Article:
UPDATE: Forget that arbitration nonsense below, the Phillies just signed Blanton to a three-year, $24 million extension. And no, Cliff Lee would not have signed for that, so I suppose the Phillies are better off today than they were yesterday.
11:30 A.M.: Lost (by me anyway) in all of the arbitration stuff these past few days was the fact that Joe Blanton has asked for $10.25 million and the Phillies have countered with $7.5 million.
Deep Thought #1: If the Phillies are willing to pay Joe Blanton $7.5 million — and risk paying him $10.25 million — why weren’t they willing to pay Cliff Lee $9 million and deal Blanton for a reliever or something? Yeah, I know Lee walks next year, but if there is any team that should be in win-now mode it’s the the Phillies, and for the price of $1.5 million, they could have drastically-increased their chances of winning it all.
Deep Thought #2: Tim Lincecum was probably insulted by the Giants’ $8 million offer from the get-go, but I wonder how he reacted when he learned that he, a two-time Cy Young award winner, was offered a mere half million than Joe “basically average” Blanton?
The Yankees appear to have moved on from free agent Manny Machado this winter, but could they be turning their attention to Rockies superstar Nolan Arenado? That’s the idea floated by Andy Martino of SNY, who hears that GM Brian Cashman has been involved in recent discussions concerning the third baseman. No official comments have been made to the press yet, though, and it’s not clear whether the Yankees would prefer to pursue Arenado prior to the 2019 season or partway through it.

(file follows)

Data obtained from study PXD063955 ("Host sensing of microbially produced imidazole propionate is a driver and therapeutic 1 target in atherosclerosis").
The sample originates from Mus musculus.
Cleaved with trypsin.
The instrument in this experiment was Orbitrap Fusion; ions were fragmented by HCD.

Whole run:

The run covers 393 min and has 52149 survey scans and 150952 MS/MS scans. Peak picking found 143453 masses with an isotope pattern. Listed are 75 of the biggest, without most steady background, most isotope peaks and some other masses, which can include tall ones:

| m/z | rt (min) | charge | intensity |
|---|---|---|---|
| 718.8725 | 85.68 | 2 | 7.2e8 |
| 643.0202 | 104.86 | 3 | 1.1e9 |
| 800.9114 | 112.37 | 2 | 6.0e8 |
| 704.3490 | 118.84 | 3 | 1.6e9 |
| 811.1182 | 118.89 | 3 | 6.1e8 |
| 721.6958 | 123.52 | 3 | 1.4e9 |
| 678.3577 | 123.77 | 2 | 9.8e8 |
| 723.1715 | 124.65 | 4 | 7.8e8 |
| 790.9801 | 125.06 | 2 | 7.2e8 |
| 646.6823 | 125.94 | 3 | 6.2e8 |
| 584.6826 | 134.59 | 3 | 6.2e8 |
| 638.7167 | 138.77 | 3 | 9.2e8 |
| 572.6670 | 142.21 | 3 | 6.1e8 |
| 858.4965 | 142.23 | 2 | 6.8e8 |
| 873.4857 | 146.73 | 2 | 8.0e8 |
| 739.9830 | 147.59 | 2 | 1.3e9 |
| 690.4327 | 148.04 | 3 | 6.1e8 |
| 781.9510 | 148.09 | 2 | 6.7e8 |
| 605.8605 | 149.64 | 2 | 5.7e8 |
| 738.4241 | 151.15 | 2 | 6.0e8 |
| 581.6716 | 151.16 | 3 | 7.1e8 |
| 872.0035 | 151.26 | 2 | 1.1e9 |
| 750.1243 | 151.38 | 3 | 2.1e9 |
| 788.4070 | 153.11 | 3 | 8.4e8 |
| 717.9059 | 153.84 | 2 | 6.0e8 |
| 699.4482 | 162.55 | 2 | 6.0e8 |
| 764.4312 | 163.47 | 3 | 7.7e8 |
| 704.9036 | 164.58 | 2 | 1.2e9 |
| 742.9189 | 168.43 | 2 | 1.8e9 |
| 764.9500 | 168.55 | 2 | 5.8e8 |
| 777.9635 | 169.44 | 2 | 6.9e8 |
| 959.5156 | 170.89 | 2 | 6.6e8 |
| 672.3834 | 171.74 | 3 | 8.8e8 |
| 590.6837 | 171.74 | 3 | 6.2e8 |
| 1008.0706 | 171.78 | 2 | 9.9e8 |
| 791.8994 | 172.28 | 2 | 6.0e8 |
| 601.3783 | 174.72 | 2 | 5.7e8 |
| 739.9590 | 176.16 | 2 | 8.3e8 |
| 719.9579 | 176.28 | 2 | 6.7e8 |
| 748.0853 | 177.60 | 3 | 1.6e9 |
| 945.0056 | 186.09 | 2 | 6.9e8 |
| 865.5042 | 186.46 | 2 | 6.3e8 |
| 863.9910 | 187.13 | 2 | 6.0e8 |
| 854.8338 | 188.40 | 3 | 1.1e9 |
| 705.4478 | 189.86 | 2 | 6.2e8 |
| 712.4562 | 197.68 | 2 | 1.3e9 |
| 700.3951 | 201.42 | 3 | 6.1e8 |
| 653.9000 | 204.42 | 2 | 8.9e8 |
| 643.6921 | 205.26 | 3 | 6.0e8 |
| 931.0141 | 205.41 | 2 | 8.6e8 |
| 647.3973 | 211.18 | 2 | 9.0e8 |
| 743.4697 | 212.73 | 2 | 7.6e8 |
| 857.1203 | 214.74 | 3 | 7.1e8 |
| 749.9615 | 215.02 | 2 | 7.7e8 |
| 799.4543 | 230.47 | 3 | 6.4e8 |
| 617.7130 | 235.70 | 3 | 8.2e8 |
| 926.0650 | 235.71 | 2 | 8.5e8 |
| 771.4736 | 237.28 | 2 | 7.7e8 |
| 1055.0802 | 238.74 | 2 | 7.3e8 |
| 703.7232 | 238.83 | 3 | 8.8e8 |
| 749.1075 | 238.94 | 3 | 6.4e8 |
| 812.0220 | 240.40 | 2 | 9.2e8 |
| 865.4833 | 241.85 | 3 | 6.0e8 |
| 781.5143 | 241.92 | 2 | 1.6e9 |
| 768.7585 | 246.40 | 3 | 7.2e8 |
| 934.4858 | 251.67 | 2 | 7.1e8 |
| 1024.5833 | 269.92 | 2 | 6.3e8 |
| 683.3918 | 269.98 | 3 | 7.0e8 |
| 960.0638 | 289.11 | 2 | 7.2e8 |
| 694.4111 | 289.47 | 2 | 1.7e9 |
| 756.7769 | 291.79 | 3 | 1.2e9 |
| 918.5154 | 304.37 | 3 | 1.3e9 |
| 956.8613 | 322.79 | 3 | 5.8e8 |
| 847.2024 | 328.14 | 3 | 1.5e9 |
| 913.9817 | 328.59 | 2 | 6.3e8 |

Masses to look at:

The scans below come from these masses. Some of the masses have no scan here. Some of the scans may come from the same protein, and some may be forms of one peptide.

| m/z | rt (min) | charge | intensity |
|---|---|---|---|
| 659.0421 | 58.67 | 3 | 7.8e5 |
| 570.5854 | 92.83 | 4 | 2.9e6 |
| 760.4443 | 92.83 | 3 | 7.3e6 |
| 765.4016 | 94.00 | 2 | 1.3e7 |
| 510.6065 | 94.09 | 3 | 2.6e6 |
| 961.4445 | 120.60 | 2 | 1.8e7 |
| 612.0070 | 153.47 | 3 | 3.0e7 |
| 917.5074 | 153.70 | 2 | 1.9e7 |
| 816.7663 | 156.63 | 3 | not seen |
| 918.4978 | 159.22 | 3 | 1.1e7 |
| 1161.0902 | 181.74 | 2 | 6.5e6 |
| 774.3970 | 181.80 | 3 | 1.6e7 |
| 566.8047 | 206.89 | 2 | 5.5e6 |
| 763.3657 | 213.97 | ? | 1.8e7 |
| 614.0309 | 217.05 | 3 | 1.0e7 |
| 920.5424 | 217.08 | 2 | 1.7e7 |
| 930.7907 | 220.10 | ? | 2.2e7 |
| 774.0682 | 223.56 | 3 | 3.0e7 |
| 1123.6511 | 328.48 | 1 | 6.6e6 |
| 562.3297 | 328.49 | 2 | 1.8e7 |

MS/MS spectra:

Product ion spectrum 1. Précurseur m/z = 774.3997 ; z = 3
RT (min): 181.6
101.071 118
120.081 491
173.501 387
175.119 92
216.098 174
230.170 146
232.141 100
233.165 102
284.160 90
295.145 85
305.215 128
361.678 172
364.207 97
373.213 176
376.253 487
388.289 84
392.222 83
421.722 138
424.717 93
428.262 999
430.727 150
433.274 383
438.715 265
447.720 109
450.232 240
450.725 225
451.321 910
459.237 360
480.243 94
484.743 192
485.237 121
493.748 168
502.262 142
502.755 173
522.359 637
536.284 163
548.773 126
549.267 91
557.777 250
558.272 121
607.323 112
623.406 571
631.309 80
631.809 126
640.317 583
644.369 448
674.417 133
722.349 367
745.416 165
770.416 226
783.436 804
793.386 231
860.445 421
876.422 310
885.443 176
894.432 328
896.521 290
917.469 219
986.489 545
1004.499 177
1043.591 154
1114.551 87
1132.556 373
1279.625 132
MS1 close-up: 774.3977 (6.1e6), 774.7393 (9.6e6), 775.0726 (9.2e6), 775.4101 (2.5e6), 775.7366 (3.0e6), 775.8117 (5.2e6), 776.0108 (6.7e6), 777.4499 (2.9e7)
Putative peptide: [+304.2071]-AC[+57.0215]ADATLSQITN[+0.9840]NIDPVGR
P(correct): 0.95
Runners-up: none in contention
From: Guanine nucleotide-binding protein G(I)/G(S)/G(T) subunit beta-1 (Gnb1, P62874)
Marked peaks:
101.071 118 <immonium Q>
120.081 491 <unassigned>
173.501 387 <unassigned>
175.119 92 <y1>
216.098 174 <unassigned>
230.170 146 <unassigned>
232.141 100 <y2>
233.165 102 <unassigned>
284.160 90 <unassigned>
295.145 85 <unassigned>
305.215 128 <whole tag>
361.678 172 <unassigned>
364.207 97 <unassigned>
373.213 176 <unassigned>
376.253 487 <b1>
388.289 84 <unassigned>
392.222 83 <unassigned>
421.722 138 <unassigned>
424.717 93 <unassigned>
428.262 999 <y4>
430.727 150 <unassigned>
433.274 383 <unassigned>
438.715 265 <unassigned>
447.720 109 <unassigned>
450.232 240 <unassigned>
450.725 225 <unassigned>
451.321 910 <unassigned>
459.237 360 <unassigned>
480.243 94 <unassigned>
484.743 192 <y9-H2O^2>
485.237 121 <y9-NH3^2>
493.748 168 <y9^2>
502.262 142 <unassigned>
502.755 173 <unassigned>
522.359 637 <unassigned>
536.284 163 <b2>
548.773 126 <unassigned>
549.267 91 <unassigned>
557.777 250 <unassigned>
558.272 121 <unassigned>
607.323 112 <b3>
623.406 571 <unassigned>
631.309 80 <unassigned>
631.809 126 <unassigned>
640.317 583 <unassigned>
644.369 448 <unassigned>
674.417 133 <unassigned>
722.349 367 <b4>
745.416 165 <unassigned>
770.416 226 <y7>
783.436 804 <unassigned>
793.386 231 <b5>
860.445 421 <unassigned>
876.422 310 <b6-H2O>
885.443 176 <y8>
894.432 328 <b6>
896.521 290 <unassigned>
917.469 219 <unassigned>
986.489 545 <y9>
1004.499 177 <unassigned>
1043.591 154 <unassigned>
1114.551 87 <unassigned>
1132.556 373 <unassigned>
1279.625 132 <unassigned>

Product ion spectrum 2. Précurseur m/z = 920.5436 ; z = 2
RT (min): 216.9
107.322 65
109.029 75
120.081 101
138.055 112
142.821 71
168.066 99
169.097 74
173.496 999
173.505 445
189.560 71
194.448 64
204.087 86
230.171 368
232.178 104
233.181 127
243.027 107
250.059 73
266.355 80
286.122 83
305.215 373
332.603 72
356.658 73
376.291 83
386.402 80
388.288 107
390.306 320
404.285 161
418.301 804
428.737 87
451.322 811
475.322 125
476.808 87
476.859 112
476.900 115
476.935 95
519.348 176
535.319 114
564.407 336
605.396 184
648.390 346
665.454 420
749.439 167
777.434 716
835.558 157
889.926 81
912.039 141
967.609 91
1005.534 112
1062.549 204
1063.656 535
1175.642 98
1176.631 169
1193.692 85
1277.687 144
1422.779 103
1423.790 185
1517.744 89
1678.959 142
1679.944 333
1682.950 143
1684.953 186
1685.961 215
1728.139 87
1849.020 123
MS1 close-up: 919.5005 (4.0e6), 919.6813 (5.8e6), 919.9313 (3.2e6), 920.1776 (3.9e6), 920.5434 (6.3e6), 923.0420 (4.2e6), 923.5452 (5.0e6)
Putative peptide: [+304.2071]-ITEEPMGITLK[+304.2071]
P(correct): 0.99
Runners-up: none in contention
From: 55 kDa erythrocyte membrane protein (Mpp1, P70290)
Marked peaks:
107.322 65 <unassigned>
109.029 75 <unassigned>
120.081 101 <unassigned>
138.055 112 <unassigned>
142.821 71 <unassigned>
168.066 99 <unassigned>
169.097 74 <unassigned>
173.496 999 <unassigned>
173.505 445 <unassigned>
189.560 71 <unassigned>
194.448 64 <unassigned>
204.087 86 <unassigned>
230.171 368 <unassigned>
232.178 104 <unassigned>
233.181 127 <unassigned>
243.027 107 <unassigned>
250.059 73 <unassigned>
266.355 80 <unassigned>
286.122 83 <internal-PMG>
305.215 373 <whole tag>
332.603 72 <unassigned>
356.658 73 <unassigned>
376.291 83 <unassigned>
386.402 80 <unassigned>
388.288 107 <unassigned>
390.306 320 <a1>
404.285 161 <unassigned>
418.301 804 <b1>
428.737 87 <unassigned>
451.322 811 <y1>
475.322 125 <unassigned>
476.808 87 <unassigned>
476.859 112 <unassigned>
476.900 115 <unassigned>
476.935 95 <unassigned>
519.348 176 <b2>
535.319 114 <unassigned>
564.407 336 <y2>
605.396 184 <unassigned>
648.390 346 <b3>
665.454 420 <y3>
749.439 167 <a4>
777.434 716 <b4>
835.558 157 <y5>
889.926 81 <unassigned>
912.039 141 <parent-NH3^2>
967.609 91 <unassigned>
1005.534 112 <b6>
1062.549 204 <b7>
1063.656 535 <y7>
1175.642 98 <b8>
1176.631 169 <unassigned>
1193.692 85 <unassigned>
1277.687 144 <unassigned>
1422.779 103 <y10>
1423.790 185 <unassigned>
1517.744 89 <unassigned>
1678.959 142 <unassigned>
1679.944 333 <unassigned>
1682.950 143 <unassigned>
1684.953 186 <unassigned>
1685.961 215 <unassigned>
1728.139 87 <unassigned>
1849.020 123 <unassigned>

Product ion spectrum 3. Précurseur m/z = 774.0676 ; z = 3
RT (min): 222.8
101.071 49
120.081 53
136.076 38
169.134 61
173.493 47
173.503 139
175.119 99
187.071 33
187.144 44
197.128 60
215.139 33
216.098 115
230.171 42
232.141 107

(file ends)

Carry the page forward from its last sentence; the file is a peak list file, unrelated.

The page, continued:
The 27-year-old infielder earned his fourth consecutive All-Star nomination, Silver Slugger, and Gold Glove award in 2018 after slashing .297/.374/.561 with 38 home runs, a .935 OPS, and 5.7 fWAR across 673 plate appearances. There’s no question he’s provided immense value to Colorado’s lineup over the last half-decade, and his consistency and incredible power at the plate helped form the basis of the record $30 million arbitration figure he presented to the team last week. The Rockies countered at $24 million, however, and in doing so may have jeopardized their chances of convincing the infielder to forego free agency in 2020 and take a long-term deal instead.
Assuming he declines to negotiate an extension with the Rockies, Arenado’s decorated résumé and career-best 2018 numbers should attract plenty of interest around the league — a reality that could put considerable pressure on the Yankees (or any other interested party) to finesse a deal sooner rather than later. For now, the club is prepared to enter the 2019 season with hot-hitting third baseman Miguel Andújar, whom Martino speculates would be the “centerpiece” of any trade with Colorado.